• Always read and understand credit application forms before you sign them.
  • Be sensible about the number of credit cards you use. How many do you really need? Are you using them simply because you have them?

Debit Cards

Unlike a credit card, where you are borrowing money to pay for a purchase, debit cards withdraw money directly from your bank account when you make a purchase or use your debit card at an ABM.

Using debit cards has become a way of life for many Canadians. In fact, Canadians are among the biggest per capita users of debit cards in the world. Whether you’re withdrawing cash from an ABM or tapping your card to make a payment, your debit card is a simple way to access the money in your bank account. Some financial institutions even offer the service of using your debit card to make online purchases. More information about making purchases with your debit card can be found on the Financial Consumer Agency of Canada website.

Depending on how many debit card transactions you make each month, there are a number of bank account options to choose from, including low-fee and no-fee accounts that offer at least 12 debit transactions per month.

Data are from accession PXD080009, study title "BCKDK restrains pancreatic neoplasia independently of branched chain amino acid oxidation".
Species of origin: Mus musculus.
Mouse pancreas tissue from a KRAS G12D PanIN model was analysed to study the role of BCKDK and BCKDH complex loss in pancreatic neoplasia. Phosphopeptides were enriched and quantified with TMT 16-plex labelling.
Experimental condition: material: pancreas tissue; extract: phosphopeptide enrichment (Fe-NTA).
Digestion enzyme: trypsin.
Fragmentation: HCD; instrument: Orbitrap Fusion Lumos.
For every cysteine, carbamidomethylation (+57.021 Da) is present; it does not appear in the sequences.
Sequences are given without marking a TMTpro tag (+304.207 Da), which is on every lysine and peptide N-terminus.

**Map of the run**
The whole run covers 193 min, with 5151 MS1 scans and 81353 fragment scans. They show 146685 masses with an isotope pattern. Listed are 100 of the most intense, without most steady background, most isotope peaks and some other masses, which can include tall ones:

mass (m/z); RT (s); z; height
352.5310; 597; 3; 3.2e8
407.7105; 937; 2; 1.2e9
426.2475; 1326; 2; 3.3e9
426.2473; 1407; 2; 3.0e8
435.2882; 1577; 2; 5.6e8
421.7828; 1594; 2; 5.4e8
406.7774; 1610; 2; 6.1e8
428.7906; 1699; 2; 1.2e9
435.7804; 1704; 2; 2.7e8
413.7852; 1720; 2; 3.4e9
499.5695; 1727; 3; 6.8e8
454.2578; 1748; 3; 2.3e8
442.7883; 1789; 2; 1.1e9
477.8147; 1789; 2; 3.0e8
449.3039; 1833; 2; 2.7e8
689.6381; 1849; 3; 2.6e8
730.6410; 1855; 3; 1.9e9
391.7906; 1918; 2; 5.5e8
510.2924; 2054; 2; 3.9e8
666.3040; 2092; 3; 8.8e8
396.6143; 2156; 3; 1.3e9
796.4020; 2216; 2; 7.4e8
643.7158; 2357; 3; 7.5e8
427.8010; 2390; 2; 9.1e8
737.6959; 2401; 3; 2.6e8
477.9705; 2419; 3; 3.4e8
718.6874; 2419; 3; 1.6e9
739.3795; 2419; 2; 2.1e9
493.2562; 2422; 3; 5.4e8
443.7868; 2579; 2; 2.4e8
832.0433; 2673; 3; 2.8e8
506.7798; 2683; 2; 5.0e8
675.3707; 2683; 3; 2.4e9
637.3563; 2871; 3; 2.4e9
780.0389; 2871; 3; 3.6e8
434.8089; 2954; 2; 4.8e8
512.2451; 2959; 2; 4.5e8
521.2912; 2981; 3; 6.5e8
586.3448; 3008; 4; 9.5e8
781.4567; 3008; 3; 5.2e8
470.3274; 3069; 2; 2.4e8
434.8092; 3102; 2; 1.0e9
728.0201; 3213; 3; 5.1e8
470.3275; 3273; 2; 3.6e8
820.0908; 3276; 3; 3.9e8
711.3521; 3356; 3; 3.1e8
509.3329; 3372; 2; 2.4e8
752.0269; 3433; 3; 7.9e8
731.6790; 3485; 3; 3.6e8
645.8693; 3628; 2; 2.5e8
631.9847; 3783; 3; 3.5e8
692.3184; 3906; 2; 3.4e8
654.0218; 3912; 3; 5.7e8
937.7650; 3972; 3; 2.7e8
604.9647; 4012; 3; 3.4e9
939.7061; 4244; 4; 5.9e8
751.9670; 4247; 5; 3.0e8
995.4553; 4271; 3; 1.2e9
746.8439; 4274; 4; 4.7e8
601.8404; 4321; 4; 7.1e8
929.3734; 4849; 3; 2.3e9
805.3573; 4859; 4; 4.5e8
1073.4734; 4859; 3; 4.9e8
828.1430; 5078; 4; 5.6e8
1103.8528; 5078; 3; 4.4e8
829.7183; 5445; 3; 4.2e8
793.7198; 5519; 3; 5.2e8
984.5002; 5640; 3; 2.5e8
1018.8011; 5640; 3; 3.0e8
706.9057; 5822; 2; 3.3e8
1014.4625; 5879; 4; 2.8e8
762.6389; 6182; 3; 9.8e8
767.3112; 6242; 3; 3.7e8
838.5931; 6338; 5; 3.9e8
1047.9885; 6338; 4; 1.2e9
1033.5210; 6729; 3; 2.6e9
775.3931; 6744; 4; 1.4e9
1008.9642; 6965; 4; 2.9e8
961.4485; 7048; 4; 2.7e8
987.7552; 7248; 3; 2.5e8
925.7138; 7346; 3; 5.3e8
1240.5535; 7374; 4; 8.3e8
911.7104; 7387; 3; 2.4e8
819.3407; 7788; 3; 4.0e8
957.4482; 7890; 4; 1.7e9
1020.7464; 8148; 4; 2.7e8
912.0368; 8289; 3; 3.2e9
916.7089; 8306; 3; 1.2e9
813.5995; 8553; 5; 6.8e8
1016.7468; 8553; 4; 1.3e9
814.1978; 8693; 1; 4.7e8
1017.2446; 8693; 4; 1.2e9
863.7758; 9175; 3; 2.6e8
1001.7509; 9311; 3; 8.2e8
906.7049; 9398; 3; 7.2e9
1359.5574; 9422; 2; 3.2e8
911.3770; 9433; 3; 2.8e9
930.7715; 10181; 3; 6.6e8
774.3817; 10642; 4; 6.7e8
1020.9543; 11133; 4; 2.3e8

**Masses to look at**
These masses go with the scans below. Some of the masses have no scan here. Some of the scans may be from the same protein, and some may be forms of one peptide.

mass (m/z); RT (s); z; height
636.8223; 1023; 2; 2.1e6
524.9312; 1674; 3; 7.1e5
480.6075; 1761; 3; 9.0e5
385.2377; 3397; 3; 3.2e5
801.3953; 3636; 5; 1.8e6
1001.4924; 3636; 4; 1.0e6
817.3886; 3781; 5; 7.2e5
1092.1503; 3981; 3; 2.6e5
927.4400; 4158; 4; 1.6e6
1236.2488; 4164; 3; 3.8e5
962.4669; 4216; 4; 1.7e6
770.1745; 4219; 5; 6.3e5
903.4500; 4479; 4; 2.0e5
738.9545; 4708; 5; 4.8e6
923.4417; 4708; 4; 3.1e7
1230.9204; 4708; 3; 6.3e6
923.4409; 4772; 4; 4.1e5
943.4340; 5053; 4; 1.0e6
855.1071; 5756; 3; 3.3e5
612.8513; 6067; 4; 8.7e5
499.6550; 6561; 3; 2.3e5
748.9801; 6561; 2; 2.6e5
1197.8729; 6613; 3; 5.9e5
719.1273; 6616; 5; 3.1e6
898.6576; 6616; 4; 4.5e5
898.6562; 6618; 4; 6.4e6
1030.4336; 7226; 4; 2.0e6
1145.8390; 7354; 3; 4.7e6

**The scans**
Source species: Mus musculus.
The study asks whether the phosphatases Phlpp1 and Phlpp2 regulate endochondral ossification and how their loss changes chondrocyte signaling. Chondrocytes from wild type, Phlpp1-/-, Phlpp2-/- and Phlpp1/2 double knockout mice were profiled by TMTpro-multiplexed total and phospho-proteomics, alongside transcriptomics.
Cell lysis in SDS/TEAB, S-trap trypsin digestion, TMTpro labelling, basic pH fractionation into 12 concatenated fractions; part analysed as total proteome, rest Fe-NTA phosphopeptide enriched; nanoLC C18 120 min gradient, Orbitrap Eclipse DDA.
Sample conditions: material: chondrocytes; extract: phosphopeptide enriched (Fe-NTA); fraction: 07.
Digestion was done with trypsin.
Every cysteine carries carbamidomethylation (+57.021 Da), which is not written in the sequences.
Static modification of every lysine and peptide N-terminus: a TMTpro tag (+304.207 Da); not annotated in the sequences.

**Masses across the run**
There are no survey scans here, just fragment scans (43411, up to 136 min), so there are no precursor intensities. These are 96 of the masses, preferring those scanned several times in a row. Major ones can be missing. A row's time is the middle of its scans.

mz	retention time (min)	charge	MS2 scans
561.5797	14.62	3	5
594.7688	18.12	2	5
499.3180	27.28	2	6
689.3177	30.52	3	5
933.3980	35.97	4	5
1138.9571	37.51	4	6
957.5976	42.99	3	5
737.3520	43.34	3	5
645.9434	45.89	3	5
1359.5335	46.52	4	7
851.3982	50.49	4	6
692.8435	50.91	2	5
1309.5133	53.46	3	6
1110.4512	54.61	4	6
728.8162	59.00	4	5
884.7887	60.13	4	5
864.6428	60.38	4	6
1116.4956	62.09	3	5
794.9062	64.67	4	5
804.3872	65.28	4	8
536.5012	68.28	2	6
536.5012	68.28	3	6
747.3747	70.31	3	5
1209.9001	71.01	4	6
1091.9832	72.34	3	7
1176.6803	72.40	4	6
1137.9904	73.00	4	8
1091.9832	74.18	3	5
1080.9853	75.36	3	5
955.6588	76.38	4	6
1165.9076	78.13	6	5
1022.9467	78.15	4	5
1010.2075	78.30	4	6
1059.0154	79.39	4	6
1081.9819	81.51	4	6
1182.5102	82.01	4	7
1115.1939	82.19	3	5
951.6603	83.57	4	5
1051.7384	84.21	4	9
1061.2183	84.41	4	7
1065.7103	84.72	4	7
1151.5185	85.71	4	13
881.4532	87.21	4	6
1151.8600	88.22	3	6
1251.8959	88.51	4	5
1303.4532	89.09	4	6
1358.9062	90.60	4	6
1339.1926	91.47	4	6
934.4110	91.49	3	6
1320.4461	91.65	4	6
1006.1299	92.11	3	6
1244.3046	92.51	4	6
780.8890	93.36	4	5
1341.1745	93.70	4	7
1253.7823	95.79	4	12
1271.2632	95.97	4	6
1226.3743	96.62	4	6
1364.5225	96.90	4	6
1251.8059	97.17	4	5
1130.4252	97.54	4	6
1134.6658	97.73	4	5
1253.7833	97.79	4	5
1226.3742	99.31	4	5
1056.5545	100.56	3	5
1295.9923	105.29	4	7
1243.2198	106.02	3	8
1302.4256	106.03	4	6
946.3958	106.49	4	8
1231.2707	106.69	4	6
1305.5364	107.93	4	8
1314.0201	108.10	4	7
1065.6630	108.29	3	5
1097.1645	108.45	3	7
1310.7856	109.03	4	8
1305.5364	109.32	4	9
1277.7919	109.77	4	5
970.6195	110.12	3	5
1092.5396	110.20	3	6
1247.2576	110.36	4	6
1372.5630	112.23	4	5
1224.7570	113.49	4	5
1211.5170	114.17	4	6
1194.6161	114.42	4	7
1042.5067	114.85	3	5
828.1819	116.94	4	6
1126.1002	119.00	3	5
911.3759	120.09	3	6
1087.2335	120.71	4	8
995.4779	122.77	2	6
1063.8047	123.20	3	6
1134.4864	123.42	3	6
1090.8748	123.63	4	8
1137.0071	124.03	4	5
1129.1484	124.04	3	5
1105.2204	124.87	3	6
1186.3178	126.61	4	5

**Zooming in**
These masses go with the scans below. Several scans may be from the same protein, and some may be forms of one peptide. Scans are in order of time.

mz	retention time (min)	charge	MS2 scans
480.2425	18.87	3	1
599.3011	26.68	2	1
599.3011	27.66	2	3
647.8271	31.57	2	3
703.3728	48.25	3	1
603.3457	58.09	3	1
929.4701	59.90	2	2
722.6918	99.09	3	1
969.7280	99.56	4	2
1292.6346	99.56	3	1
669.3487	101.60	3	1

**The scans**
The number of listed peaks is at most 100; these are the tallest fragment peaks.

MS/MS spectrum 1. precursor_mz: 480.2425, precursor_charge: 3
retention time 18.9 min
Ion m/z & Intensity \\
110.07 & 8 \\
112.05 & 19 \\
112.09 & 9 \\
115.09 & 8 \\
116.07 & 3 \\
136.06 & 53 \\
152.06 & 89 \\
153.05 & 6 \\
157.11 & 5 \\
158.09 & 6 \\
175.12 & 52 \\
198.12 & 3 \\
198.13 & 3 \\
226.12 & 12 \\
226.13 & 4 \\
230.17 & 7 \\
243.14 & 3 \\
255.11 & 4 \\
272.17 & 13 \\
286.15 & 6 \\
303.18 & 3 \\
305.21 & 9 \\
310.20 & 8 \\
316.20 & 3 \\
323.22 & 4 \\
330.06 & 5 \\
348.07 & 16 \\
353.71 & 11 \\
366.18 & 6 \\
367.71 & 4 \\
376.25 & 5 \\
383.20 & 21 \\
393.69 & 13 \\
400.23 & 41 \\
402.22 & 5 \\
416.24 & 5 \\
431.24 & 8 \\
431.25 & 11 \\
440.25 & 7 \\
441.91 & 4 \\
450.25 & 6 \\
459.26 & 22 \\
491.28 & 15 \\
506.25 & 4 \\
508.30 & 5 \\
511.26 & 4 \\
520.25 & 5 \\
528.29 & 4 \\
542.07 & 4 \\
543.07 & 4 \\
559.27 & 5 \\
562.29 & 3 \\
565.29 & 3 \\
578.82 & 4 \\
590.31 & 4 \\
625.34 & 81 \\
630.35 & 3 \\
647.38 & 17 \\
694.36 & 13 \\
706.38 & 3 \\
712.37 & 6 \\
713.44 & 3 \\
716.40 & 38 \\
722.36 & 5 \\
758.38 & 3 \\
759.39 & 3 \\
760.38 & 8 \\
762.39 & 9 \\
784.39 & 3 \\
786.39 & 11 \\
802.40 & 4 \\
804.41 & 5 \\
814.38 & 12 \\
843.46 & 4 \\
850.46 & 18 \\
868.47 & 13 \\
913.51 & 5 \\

It’s easy to find the bank account package that best meets your needs using the online interactive Account Comparison Tool available from the Financial Consumer Agency of Canada (FCAC).


While the use of cheques has been declining with the growing popularity of debit, e-transfers, mobile and credit card payments, financial institutions in Canada still process millions of cheques every year.

When you write a cheque to pay for a purchase or a service, you are asking your bank to transfer those funds to an individual or organization. This process can take a few days, but for most cheques, the bank will make the funds available to the person or organization you are paying right away. Here are some things to consider when using cheques:

  • Cheque holds - Generally, if the account is subject to a cheque hold period, the bank must make $100 available immediately. Subject to a few exceptions, the maximum hold period for cheques equal to or less than $1,500 deposited to a Canadian dollar account is four business days.
  • Non-sufficient funds (NSF) charges - If you deposit a cheque and there is not enough money in the cheque-writer’s account to cover the cheque, the cheque will be returned to your bank noting there are non-sufficient funds. If your bank had given you immediate access to the funds, it will then remove the funds from your account. If you were the cheque-writer, your financial institution will charge an NSF fee. You can avoid these fees by ensuring there is enough money in your account to cover the cheques that you write.